An issue with many ups and downs, and an important ending that just didn’t click with me.
Most folks who know me – or who read my reviews here regularly – have probably noticed that I’m more of a DC man. Don’t get me wrong, there are a number of Marvel titles I love (Ultimate Spider-Man, X-Factor and Uncanny X-Force are all strong ongoings, and Marvel’s recent mini-series Mystic is an early contender for one of the year’s best trade paperbacks), but on a month-to-month basis, DC tends to fulfill my comic-reading itch a little better, whether its because of their characters or (more likely) because of their more reasonable pricing structure. So maybe it’s just that I’ve been absent from mainstream Marvel continuity for a time, but I cannot imagine how this month’s prologue to their upcoming big event, Avengers Vs. X-Men, is that much of a prologue at all. But don’t let that stop you from checking it out: AvX #0 is definitely enjoyable – and surprisingly character-driven.
When Marvel’s Ultimate line first launched, I hated it with the passion that only a fanboy can muster to hate something they’ve never read. I eventually got around to sampling many of the titles, and what I read, I hated. That tarred my opinion of the entire line for a good long while. From the crass big-screen action of The Ultimates (which I never finished but plan to soon) to the cartoony retreads of Ultimate X-Men, it just seemed like a waste. Here we had a major publisher, probably the biggest monthly comics publisher in the world, and they were wasting their time and money doing gritty reboots of old stories rather than doing something interesting and innovative.
I similarly dismissed Ultimate Spider-Man, though, unlike the other core books of the Ultimate Universe, I’d never actually read a page of it. But I knew everything I needed to know – Spider-Man hasn’t grown and changed enough that I felt he really needed to have his entire mythos retold bit by excruciatingly slow, decompressed bit. But then, something happened. General interest for the Ultimates waned. Same thing with Ultimate X-Men and Ultimate Fantastic Four and a variety of other titles. But Ultimate Spider-Man grew more and more respectable as the years passed until it became essentially the centerpiece of the Ultimate line and, this past year, made our list of the Top 10 Graphic Novels of 2011.
Last year was the year I caught up with Ultimate Spider-Man. This year is the year I write about it.
Writer: Brian Michael Bendis
Artist: Sara Pichelli
Colours: Justin Ponsor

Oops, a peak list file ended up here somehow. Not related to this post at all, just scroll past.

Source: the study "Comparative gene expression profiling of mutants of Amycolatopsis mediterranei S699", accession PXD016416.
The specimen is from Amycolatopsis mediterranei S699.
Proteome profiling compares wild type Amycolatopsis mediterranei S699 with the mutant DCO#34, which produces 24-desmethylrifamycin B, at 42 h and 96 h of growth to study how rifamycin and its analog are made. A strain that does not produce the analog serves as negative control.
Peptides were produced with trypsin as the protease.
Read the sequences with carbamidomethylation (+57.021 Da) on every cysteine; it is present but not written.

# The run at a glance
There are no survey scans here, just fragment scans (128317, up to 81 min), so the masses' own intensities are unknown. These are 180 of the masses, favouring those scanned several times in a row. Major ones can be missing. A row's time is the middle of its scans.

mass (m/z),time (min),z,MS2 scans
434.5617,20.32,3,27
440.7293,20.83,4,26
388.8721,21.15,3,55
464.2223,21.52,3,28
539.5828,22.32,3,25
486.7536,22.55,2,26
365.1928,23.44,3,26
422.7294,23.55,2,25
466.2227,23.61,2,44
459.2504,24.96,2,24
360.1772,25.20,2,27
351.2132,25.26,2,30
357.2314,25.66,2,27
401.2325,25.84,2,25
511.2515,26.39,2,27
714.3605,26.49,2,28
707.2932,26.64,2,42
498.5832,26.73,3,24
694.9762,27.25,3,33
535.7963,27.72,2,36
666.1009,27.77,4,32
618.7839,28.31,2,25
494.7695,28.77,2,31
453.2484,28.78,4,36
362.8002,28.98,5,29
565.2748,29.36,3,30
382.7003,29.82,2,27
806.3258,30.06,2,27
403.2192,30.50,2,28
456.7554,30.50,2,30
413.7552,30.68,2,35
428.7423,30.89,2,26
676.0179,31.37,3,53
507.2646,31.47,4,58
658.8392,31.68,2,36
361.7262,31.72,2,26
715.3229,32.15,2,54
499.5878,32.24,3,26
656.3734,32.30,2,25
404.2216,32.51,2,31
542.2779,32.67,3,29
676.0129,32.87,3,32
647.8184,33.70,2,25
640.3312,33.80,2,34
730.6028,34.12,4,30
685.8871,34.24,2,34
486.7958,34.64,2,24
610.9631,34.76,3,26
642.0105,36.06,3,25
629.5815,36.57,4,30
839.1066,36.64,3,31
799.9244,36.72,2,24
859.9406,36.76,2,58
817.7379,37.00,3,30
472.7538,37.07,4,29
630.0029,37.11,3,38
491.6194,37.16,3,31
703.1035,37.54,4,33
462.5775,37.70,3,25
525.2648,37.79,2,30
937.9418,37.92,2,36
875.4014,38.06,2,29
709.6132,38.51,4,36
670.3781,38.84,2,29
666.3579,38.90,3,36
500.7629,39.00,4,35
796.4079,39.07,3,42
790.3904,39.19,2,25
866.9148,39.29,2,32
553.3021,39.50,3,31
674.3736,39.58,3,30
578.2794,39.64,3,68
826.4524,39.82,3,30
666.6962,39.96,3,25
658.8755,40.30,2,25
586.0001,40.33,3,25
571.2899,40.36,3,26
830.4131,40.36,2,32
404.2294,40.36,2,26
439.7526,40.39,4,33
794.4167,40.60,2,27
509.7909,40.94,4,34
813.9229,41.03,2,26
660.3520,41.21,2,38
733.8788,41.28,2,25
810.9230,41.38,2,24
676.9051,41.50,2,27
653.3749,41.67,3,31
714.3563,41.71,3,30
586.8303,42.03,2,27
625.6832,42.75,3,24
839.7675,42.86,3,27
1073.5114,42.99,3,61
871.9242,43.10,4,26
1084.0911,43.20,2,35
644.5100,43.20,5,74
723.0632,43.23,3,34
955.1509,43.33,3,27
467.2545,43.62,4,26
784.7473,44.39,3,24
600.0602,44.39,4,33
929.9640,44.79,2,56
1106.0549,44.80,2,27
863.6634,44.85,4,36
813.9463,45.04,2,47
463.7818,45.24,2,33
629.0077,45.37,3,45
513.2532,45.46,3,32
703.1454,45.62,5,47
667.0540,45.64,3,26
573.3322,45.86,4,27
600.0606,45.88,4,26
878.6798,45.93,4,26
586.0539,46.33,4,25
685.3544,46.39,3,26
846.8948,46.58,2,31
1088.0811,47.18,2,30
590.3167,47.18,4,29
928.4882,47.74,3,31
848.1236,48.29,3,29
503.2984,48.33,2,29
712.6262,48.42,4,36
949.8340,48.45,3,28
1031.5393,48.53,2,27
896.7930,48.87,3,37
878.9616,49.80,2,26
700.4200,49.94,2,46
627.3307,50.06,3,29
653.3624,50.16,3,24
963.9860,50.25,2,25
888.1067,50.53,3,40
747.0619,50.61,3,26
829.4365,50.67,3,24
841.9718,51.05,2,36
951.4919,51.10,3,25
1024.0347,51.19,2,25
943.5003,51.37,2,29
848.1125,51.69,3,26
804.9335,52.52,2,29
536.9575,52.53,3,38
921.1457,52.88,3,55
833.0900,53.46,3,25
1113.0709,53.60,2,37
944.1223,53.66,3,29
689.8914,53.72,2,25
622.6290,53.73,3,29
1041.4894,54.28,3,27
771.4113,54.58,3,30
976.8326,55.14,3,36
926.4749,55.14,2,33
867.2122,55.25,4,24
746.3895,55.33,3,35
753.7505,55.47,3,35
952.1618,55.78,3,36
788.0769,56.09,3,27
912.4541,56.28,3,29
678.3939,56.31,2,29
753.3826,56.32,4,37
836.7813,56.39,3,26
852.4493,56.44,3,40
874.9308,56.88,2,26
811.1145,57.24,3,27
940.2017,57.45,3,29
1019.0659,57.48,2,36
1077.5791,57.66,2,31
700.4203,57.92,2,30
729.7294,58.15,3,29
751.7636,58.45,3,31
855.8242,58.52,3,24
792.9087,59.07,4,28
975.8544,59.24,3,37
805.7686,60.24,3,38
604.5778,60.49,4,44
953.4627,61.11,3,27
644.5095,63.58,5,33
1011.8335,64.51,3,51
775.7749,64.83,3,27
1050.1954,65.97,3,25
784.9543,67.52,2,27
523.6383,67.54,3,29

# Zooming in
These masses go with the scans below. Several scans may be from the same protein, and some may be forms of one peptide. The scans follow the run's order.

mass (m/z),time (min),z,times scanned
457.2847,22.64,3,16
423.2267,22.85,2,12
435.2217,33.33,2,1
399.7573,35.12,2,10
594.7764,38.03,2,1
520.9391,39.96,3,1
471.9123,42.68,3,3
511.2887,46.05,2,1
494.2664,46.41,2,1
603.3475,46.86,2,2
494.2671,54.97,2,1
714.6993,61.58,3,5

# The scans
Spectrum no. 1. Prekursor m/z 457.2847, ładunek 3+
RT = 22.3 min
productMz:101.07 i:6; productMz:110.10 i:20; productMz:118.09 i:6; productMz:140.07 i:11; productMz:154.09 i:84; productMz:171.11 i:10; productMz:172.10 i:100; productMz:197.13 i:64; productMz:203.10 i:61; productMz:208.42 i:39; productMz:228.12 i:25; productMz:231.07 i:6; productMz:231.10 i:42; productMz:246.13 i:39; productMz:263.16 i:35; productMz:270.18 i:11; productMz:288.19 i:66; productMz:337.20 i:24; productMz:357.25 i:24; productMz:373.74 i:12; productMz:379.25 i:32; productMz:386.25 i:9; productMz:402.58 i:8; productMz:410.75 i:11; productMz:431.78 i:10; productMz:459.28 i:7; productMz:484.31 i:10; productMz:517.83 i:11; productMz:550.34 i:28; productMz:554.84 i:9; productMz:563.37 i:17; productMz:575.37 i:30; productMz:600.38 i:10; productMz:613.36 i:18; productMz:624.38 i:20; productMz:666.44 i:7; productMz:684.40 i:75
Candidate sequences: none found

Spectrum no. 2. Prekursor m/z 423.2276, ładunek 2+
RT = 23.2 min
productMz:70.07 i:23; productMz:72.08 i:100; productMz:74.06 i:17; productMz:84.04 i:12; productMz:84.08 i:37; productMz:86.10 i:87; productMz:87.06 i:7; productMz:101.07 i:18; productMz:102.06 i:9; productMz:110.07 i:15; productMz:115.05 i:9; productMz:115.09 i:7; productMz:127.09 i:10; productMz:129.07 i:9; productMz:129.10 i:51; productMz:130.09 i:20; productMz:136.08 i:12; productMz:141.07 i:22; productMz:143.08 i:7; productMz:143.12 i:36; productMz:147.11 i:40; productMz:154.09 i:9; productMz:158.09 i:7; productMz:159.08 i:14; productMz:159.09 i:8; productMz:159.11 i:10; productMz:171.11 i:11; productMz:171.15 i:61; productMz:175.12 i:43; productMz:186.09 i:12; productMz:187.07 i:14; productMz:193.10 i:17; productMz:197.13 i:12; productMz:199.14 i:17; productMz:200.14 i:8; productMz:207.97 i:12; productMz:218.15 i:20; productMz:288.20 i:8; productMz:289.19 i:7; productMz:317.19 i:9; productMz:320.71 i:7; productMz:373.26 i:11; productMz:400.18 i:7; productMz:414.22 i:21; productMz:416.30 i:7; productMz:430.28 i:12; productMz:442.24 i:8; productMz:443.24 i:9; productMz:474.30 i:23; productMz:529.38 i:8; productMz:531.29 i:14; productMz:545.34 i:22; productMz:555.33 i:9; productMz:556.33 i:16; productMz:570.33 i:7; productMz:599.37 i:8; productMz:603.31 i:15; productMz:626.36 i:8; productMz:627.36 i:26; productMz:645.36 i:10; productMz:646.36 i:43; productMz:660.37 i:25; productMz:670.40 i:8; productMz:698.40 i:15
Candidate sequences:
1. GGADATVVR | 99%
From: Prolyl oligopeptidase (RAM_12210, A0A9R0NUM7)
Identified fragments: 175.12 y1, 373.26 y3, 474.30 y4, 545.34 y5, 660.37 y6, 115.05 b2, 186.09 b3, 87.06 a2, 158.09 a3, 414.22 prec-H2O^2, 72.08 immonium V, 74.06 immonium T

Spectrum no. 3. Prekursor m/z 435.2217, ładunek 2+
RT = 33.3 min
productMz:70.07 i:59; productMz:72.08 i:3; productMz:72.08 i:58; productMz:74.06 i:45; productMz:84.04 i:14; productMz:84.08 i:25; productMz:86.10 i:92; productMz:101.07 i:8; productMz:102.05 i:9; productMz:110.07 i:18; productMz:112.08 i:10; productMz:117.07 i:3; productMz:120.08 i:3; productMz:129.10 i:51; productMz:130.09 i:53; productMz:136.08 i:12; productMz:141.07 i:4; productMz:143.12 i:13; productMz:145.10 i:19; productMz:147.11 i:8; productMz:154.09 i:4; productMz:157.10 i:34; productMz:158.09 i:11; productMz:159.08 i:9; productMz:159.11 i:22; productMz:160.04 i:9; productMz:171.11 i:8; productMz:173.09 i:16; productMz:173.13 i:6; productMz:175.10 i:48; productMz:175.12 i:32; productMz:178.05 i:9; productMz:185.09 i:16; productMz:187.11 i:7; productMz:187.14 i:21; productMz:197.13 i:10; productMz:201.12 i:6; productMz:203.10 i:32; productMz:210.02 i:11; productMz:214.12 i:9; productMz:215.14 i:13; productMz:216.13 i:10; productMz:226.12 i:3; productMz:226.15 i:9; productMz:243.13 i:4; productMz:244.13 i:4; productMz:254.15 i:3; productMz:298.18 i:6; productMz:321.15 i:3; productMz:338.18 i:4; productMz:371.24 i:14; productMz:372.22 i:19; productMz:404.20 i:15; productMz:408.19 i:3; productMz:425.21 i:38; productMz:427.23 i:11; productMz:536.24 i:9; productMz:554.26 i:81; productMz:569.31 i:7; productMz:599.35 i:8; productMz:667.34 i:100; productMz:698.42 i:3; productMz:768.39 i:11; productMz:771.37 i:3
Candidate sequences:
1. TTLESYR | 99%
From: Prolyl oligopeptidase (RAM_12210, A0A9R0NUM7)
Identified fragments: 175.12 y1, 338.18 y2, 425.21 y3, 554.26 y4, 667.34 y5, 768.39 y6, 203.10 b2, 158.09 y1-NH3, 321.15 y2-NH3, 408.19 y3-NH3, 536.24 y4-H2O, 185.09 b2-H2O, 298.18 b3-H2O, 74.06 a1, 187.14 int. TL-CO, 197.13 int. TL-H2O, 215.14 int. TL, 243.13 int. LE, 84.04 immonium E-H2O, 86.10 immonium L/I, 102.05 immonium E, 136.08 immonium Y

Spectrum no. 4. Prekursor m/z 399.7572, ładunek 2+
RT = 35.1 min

Lettering: VC’s Cory Petit
Cover: Kaare Andrews
The slow yet enthralling introduction to Miles and his world continues in this issue of Ultimate Comics: Spider-Man. I have really enjoyed this series so far and this issue does not let me down.
The only downside so far in this series for me has been the cover art, as mentioned in my last review I am not a fan of this ultra-realistic depiction of Spider-Man that Kaare Andrews draws and so again this issues cover is a let-down. I do however like the massive moon behind Spider-Man and the glittering city lights below him. I also think that Spider-Man’s pose on this cover is a slightly uncomfortable one, knowing that he is only 13 years old.
The plot of this issue is as good as the two issues before it. It again deals with Miles not wanting these powers that he has received but knowing that he could do a lot of good with them. We receive our first glimpse of Miles doing a heroic rescue in this issue and it is interesting that he does this in full view of everyone. Evidently at such as early point in his development as a superhero he is not thinking about needing a secret identity, but simply knows he can save those that are trapped and goes and does it. I really liked that in this issue the series has begun to tie into the end of Peter’s time as Spider-Man, right at the end of the issue we are told that there has been a superhero battle on a bridge and that there are unconfirmed reports that Spider-Man has been shot. The shock on Miles’s face when he is told this news is brilliant, it is evidently going to affect him more than those around him because he is considering not using his powers as there already is a Spider-Man, and so with Peter’s death Miles is going to have one less reason not to take up his mantle.
The interior art in this issue was again fantastic; Pichelli continues to draw the world of Miles so uniquely and vividly. I think that my favourite panel of the entire issue was when Miles was having a nightmare that he was attacked and electrocuted by a villain. The bolts of electric shooting around the panel were amazing.
Ultimately this issue continues the excellent introduction that Bendis and his team are creating and I look forward to issue #4.
Issue Rating: 9/10